Release Date: November 10th 2015
Genre(s): Young Adult, Fantasy
Purchase: The Book Depository | Amazon
❝ Princess Winter is admired by the Lunar people for her grace and kindness, and despite the scars that mar her face, her beauty is said to be even more breathtaking than that of her stepmother, Queen Levana.
Winter despises her stepmother, and knows Levana won’t approve of her feelings for her childhood friend—the handsome palace guard, Jacin. But Winter isn’t as weak as Levana believes her to be and she’s been undermining her stepmother’s wishes for years. Together with the cyborg mechanic, Cinder, and her allies, Winter might even have the power to launch a revolution and win a war that’s been raging for far too long.
Can Cinder, Scarlet, Cress, and Winter defeat Levana and find their happily ever afters?❞
Because Winter is an all-round well-written book, it’s hard to point out specific aspects that I loved. For one, it’s a thrilling read, packed with action and tension, which gives you the sensation of needing to know what happens next. The action was interspersed with emotional conversations, character development and comic relief. As with the other books in the series, Winter contained a lot of amusing scenes, that often made me smile.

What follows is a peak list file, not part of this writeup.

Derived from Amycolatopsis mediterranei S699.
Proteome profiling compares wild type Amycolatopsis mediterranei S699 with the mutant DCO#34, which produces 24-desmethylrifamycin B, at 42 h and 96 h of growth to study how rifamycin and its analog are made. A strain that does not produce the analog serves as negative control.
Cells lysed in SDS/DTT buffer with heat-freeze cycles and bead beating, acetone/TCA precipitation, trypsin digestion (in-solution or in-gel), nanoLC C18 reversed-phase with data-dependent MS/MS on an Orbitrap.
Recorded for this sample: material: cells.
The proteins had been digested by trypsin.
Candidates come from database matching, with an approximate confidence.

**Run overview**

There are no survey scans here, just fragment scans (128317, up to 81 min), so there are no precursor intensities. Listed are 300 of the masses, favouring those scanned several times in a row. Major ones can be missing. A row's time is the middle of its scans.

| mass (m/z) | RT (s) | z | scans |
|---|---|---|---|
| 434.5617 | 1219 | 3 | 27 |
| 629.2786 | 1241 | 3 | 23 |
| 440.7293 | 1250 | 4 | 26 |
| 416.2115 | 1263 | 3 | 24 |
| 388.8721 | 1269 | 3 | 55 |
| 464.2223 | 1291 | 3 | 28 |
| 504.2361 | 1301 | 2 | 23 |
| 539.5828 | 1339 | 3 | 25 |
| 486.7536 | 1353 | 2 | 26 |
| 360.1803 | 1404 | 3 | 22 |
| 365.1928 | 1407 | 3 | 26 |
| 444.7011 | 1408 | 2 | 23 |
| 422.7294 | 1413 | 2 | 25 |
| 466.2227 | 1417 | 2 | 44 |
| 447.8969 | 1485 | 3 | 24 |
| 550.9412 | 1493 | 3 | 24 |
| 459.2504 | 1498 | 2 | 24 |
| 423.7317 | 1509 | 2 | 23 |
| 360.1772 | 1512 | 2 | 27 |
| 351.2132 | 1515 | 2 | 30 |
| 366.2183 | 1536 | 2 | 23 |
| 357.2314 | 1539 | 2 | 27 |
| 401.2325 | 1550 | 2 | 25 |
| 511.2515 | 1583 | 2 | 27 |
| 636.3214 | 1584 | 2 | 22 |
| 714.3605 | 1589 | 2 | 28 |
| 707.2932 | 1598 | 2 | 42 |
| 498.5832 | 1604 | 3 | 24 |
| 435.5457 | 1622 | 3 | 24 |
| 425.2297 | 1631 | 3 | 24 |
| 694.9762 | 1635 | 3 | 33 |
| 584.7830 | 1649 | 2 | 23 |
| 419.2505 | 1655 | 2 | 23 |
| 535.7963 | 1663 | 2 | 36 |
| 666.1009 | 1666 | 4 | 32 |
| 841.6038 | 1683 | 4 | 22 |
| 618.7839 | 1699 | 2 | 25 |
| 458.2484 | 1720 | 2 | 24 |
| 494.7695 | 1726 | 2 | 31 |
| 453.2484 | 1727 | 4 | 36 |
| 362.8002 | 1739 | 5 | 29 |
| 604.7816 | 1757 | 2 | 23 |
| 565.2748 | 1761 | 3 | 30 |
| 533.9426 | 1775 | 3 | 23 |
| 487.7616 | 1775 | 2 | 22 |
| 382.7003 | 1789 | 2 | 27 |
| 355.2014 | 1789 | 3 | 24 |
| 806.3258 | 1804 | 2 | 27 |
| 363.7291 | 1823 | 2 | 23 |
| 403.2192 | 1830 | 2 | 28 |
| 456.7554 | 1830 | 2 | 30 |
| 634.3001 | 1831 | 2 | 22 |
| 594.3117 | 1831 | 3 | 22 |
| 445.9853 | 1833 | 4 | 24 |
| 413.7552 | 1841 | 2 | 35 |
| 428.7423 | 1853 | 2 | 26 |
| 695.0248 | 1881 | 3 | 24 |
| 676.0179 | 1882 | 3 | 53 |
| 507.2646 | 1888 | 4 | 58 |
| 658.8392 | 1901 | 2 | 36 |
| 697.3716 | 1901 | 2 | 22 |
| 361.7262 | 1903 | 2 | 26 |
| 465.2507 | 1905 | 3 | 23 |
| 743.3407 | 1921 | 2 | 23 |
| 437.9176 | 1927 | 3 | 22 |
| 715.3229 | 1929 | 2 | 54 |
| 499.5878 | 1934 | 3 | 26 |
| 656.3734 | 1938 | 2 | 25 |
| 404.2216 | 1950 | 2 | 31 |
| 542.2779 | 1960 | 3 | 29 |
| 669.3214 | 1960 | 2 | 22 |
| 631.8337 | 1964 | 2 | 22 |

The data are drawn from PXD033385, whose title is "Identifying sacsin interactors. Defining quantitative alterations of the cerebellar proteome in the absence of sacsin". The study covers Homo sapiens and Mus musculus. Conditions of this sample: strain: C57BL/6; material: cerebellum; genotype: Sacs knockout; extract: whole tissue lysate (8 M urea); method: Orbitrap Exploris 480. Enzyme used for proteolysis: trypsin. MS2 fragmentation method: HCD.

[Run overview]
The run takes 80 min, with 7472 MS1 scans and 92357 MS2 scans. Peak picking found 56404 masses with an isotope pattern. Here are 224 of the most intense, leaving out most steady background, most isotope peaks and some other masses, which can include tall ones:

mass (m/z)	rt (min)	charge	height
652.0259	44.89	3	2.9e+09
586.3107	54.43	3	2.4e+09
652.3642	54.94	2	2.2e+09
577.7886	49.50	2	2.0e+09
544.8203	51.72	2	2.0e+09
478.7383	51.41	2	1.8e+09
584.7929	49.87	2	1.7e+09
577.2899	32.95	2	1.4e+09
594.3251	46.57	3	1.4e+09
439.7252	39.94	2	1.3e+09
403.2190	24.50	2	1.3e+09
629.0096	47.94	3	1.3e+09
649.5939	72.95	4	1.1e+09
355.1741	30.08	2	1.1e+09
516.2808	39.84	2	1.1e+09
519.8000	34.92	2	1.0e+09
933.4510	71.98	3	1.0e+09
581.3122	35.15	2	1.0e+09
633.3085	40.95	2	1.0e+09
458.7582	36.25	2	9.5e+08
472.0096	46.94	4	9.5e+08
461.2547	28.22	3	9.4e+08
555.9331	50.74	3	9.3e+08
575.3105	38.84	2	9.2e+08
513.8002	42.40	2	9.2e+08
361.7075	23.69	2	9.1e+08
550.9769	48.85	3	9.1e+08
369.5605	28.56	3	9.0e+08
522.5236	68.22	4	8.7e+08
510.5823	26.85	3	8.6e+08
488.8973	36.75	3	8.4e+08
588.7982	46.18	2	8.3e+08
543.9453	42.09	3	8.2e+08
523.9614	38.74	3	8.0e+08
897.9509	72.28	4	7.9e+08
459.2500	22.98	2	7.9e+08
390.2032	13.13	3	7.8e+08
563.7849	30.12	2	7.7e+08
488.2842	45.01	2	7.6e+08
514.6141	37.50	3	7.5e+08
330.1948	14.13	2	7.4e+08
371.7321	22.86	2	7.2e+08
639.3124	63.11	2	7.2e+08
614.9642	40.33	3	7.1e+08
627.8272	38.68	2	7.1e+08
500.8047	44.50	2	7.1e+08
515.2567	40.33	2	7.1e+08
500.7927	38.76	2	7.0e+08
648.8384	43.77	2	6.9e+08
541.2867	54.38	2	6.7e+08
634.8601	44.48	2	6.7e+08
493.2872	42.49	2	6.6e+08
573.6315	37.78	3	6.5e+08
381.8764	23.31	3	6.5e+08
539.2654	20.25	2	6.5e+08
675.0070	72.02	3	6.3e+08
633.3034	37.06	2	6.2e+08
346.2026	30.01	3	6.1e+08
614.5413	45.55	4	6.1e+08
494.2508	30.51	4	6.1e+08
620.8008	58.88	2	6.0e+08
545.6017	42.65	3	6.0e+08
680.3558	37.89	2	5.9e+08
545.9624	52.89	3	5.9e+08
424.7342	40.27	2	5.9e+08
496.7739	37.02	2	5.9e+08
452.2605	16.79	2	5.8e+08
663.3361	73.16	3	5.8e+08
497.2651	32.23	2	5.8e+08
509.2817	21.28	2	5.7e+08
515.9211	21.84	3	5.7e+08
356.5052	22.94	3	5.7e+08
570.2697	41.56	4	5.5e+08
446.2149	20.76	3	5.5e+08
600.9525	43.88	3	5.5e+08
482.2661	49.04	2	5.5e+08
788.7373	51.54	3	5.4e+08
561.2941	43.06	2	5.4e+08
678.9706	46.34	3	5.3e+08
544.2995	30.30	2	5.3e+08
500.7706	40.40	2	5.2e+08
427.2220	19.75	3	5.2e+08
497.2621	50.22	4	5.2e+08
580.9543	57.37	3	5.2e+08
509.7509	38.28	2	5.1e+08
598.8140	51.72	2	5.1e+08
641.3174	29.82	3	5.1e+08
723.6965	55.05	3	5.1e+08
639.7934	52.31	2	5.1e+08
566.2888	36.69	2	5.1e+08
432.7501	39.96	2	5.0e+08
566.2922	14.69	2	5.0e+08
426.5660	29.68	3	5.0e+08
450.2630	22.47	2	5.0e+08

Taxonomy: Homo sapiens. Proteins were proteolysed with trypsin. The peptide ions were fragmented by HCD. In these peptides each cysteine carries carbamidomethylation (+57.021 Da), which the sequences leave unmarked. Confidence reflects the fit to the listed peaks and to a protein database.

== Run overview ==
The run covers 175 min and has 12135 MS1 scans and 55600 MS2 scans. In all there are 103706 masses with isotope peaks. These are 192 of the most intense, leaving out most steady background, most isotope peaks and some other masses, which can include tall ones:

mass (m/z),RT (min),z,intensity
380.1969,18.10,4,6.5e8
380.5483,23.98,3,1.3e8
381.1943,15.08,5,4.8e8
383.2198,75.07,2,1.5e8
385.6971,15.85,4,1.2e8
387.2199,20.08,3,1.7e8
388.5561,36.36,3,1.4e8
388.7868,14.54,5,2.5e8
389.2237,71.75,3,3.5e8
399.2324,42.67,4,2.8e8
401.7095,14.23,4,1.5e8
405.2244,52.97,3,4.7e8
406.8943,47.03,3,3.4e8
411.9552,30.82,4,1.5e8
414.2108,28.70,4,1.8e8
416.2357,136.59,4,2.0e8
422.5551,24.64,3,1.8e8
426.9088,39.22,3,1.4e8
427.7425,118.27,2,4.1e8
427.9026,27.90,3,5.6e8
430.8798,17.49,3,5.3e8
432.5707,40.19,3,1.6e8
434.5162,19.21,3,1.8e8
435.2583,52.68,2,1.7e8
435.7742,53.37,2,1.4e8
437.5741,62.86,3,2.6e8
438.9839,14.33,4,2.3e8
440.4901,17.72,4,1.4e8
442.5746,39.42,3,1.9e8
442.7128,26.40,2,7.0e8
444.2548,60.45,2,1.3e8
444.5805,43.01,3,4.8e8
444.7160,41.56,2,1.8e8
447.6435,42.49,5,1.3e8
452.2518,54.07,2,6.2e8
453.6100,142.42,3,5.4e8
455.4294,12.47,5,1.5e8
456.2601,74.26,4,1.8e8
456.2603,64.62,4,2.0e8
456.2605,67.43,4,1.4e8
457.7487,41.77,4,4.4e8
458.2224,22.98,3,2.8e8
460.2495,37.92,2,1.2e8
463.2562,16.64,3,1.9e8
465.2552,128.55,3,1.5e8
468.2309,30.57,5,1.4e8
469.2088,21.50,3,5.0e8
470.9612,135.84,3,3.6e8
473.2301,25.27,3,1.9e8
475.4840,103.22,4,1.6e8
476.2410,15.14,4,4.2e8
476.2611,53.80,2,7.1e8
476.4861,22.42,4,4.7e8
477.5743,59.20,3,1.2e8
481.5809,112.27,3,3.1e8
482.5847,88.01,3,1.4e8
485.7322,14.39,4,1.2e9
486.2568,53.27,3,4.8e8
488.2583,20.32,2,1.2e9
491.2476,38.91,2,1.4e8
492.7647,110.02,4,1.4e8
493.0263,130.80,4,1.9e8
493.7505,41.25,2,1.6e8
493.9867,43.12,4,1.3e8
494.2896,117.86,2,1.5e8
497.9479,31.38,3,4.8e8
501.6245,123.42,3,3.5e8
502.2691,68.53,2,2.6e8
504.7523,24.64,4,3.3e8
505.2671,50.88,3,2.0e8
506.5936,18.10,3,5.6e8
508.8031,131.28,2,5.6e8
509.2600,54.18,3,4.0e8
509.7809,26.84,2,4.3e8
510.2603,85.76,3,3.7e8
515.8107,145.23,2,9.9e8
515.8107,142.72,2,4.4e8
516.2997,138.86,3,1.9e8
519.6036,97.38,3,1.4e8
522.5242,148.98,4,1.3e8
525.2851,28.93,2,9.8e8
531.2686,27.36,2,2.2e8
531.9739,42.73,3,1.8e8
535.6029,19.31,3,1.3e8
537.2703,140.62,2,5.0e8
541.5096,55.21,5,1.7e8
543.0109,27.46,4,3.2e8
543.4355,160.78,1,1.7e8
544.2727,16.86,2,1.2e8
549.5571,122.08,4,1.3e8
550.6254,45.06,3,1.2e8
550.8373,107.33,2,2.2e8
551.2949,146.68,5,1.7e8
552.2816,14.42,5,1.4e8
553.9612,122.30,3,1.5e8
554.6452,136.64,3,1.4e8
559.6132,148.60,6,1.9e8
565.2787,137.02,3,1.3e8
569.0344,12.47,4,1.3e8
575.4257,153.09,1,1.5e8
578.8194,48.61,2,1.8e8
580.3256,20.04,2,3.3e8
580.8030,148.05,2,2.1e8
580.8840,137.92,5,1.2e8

The book also contained two new additions to the list of protagonists: Winter and Jacin. I adored Winter from the get-go. While she’s quirky and kind, she’s equally as crazy. I cared a little less about Jacin, perhaps because he had the least character-depth out of all the protagonists. I still rooted for him and Winter though, especially since their relationship was rooted in friendship and developed from there on into something more.
I did feel as though the poisoned apple and sleeping curse were a bit rushed. I did not fear for Winter for even a minute, because the issue was solved so quickly and efficiently. However, this is only a tiny gripe, for it was original and interesting nonetheless how Meyer incorporated the original fairy tale of Snow White.
What I thought was particularly well executed in this book, was how much (individual) attention all the characters got. There was room for character development and more than enough swoon-worthy scenes between couples. Moreover, by switching up which characters were together at a particular point in the story, the events and interactions between characters stayed diverse and interesting.
Last but not least, the ending was climatic and satisfying. It tied up the series perfectly, without leaving loose ends. And naturally, it ended with a happy ending, as befits a fairy tale. Nonetheless, I know I’ll miss The Lunar Chronicles terribly!